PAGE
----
The UK economy saved nearly £250 million in fuel costs last year by generating its energy more efficiently, new Government figures show. This saving is equivalent to the gas bills of more than 350,000 homes.
The Department of Energy and Climate Change (DECC) has today released its annual Digest of UK Energy Statistics (DUKES) for 2015.
The 2014/2015 annual reporting and buy to comply allowance sale windows are open until 23:59 on Friday 31 July 2015. Therefore participants have just a few days remaining to submit their annual report and order sufficient allowances.
This notification is to advise you that after nearly three years as CHP lead at the Department for Energy and Climate Change (DECC), Chris Parkin is moving on to a new position at the Department for Transport, with a focus on low-carbon vehicles. DECC will shortly be advertising for a replacement to take on the CHP lead position within the department.
E.ON are looking for a Principal Mechanical Design Engineer to join their Community Energy team, based in Citigen; London
Distribution network operator Electricity North West is looking for volunteers to take part in a revolutionary £5.5 million low carbon trial. The Respond project will deliver an intelligent approach to managing fault current and the company is looking for customers with generation or large motors to complete a one-off survey or to sign up for ‘fault current limiting services’.
Thousands of people in Solihull now have warmer and more energy efficient homes, after a £25 million project was completed by British Gas and Solihull Community Housing.
The Department for Energy and Climate Change (DECC) today announced they will set out their plans for future Contracts for Differences (CfD) allocation rounds later this autumn, potentially indicating there may not be an CfD allocation round in 2015. DECC also announced a series of changes to existing renewable subsidies intended to prevent over-spending within the Levy Control Framework (LCF). The Association for Decentralised Energy has prepared a briefing note which provides an overview of these announcements and their impact on renewable CHP sectors.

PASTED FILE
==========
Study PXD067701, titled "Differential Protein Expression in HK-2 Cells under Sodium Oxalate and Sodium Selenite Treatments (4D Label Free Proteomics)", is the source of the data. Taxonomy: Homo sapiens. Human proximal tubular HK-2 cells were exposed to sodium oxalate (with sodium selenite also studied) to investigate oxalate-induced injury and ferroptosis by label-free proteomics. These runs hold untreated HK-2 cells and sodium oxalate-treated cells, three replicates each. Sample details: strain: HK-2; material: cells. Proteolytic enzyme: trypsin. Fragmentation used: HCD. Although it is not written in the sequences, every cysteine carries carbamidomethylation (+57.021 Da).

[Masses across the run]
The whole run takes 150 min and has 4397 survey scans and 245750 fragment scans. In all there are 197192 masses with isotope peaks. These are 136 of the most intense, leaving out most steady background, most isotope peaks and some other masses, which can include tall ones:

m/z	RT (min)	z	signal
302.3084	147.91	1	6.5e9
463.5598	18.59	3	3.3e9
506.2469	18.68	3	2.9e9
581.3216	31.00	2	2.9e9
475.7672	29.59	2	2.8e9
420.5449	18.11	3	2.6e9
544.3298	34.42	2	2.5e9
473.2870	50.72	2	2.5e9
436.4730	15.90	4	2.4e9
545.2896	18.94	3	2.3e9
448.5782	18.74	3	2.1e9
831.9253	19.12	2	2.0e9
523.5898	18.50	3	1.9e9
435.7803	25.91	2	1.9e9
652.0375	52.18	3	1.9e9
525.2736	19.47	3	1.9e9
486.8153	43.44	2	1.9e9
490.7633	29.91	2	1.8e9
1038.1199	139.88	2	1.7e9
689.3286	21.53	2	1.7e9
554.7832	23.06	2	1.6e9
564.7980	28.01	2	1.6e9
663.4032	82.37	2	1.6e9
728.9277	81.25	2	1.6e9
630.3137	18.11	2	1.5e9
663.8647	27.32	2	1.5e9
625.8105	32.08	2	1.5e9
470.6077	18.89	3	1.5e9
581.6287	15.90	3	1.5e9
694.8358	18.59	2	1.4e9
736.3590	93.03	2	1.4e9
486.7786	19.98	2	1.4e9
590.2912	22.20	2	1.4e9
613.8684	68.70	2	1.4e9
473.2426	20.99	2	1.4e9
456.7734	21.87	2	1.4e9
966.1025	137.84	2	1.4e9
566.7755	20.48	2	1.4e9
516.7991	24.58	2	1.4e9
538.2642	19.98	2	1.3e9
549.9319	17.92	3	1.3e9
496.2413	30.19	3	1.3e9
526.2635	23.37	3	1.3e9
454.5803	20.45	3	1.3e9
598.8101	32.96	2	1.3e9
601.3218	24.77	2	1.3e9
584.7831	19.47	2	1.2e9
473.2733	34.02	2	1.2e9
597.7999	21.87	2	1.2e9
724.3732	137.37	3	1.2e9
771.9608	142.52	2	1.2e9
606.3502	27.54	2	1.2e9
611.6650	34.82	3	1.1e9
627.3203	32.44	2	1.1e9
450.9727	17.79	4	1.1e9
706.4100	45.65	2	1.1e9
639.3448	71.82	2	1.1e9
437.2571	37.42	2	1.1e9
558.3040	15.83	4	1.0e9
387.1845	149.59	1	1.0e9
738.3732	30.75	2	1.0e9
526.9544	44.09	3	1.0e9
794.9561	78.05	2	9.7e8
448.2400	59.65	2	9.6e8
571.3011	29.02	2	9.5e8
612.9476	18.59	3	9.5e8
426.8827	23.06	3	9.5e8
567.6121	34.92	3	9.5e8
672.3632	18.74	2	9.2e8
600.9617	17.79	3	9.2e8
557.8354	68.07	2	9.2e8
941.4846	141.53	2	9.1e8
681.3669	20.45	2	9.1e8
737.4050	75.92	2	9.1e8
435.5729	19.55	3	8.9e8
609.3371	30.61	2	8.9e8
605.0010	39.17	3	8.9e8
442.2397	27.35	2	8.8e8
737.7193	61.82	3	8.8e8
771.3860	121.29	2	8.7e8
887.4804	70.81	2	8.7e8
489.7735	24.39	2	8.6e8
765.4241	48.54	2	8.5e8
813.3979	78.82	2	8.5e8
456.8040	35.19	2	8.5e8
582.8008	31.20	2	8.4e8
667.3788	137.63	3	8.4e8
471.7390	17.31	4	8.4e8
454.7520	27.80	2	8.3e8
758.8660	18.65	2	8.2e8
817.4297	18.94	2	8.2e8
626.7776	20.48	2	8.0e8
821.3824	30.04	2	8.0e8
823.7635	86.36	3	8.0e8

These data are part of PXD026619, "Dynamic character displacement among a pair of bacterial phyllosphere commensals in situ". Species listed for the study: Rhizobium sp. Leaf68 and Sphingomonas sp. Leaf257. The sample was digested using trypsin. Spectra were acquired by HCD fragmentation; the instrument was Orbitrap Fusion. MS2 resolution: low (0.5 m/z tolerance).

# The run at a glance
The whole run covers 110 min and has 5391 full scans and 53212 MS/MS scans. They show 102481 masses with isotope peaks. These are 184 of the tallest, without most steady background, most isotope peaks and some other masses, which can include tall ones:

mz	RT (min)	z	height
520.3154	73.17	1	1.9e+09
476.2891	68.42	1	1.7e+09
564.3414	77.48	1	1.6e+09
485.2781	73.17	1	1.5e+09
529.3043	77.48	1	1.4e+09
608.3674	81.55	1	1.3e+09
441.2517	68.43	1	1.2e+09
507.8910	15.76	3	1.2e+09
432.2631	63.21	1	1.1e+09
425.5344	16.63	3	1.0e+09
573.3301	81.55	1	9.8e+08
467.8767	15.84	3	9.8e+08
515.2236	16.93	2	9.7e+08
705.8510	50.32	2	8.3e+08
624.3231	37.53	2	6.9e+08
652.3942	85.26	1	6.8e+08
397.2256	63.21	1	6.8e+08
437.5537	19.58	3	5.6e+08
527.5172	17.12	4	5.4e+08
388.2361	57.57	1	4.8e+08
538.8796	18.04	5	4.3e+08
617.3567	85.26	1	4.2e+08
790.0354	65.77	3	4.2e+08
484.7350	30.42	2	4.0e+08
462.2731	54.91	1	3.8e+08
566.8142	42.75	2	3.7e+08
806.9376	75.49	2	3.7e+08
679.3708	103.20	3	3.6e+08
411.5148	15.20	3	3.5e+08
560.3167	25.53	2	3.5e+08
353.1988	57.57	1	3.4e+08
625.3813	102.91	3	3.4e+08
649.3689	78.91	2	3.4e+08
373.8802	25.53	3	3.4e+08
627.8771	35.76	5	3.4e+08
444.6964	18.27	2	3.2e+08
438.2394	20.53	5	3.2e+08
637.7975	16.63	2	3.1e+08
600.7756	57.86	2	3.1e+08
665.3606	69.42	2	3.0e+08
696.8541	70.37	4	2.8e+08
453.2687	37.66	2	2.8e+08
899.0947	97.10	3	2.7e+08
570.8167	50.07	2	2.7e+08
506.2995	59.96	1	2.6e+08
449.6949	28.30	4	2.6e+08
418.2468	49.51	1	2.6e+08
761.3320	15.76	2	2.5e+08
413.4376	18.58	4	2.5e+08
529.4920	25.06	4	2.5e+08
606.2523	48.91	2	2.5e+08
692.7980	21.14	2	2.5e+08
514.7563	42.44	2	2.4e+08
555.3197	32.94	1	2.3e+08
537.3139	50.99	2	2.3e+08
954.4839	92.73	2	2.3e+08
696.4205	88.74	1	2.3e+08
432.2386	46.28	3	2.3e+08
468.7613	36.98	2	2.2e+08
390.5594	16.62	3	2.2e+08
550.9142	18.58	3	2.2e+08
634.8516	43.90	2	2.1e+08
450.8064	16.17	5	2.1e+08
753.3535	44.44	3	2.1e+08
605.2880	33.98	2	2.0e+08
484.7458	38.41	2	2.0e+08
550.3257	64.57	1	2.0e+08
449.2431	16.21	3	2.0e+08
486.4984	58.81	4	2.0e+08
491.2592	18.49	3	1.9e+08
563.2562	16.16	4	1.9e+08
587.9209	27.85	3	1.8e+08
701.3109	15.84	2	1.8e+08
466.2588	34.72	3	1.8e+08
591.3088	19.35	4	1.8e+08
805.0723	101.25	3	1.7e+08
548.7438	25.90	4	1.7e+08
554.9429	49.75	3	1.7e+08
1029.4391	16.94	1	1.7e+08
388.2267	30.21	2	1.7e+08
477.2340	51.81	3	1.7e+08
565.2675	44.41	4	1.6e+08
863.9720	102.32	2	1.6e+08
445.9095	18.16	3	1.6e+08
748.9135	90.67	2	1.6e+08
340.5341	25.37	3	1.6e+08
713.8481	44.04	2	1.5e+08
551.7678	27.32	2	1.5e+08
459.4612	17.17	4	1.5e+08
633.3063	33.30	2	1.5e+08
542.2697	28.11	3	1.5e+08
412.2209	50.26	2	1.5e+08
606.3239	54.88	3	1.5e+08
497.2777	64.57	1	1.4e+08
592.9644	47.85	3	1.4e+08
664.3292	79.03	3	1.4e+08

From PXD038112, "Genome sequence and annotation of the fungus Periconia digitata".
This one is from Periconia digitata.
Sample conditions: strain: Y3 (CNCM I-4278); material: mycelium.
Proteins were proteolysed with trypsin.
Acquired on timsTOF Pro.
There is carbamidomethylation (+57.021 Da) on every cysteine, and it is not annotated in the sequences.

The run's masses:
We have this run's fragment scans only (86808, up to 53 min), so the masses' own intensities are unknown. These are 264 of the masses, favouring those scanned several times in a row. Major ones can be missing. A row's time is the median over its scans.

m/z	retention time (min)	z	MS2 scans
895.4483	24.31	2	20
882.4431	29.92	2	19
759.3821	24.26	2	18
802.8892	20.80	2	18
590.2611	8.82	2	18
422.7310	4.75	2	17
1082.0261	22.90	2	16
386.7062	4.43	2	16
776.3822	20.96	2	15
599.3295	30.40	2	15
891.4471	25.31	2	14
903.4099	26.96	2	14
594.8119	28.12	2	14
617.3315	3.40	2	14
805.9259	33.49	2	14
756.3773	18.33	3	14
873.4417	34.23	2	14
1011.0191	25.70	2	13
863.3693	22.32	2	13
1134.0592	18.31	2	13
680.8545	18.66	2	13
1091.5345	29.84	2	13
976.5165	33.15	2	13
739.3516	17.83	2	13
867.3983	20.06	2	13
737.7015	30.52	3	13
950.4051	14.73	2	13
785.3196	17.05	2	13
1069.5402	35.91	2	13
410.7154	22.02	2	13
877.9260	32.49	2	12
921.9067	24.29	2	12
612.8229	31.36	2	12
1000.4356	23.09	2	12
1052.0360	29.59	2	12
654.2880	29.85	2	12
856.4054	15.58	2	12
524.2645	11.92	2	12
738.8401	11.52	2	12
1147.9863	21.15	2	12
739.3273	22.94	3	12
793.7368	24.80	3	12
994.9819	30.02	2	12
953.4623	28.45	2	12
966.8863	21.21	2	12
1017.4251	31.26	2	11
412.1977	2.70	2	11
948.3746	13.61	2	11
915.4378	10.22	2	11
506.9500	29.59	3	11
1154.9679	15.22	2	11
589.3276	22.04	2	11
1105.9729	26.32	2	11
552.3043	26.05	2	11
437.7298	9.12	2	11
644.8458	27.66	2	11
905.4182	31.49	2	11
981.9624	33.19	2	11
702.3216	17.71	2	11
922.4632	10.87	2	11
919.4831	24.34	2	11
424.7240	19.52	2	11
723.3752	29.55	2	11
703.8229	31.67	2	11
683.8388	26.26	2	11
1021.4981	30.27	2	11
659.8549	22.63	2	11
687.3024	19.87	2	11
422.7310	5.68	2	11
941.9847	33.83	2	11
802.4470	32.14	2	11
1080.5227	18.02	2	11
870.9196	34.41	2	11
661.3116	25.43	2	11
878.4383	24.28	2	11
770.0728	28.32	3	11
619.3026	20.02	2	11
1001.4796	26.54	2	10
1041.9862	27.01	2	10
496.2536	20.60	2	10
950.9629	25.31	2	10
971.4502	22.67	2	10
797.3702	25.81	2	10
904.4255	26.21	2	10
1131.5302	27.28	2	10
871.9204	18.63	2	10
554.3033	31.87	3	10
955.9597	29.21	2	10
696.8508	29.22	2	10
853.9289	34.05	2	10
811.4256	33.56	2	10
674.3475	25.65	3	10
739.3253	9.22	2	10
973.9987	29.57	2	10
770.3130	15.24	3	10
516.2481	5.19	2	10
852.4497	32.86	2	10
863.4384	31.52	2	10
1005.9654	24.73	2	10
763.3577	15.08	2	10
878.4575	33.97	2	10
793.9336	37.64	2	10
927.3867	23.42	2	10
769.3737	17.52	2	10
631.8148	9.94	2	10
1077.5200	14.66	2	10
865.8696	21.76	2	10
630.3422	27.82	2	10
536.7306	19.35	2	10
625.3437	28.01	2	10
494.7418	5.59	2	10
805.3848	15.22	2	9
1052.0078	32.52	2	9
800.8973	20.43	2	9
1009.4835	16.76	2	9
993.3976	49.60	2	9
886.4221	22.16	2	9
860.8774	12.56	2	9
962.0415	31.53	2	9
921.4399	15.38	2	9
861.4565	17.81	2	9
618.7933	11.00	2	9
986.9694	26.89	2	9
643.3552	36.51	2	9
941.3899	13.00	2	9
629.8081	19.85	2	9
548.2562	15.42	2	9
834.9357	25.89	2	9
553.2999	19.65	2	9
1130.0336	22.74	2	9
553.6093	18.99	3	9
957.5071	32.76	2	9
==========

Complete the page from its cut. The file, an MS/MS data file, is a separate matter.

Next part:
Measures to deal with a projected over-allocation of renewable energy subsidies have been announced today including changes to subsidy for biomass conversions and co-firing projects and consultations on solar PV and FITs.
This consultation seeks views on proposed changes to the implementation of the EU Emissions Trading System (EU ETS) in the UK. The consultation runs for six weeks until 28 August 2015 and responses are welcomed from any organisation or individual but will be of particular interest to operators of installations in the EU ETS small emitters and hospital opt-out scheme.
ENER-G is flying the flag for British manufacturing as a member of the Made in Britain campaign
The Cabinet Office want your help identifying where regulation or the implementation of regulation is causing unnecessary problems in the energy sector.
Last week, the Association hosted a Capacity Market Operational Guidance event with National Grid and Elexon at the ADE Offices.
On Monday 20 July DECC published a summary of the responses that it had received to its call for evidence on Tackling Non-Financial Barriers to Gas CHP. Organisations told the department that policy uncertainty in the sector had been driven by the government’s decision to withdraw CHP Levy Exemption Certificates and National Grid’s decision to change embedded benefits. But there was also a “general agreement” that the non-financial barriers that were identified in DECC’s original analysis were correct.
More than 200 businesses from the construction, property and renewable energy industries have today urged the Chancellor to reconsider the Government’s sudden U-turn over the long-established zero carbon homes policy.
The aim of the evaluation was to understand the actual impact of the CRC (in contrast to the expected impacts) in driving action on energy use and to understand which elements of the policy have or have not worked.
Jeff Douglas, Strategy Manager for The Energy Technologies Institute argues that whilst improving the efficiency of homes is important, this alone will not deliver the emissions reduction we need. It sounds a daunting task, but we believe measures that substantially reduce heat demand can be a cost-effective system investment – if applied selectively to around 25% of the UK’s housing stock. What’s needed is a holistic plan, combining these efficiency measures with low carbon heat sources. Read his blog post and check out the ETI's heat infographic.
Ministers’ failure to support manufacturing over high energy prices has significantly contributed to the loss of 720 jobs at Tata Streel in Rotherham, Unite, the country largest union, said today (Thursday 15 July). Unite, which has about 200 members at the Rotherham site, said the UK’s high energy costs, compared with steel competitors in Germany and the Far East were too high – and the government needed to create a level playing field to help the UK steel industry remain competitive.
The Energy Research Accelerator (ERA) is a multi-faceted centre of excellence uniquely placed to deliver a step change in the nature and impact of energy research in the UK through its expertise, credibility and its foundation in the Midlands economic region. The Government has confirmed £60 million for the initial first phase of ERA and this was announced by George Osborne MP, Chancellor of the Exchequer as part of the 2015 Budget. Attend their event to find out more.
The average household energy bill has risen by £120 over the past five years purely due to ill thought through energy and climate policies which fail to put affordability at the heart of policymaking. The Customer is Always Right argues that while the energy companies have been accused by various bodies, including politicians, for not doing more to lower bills, government is as much to blame.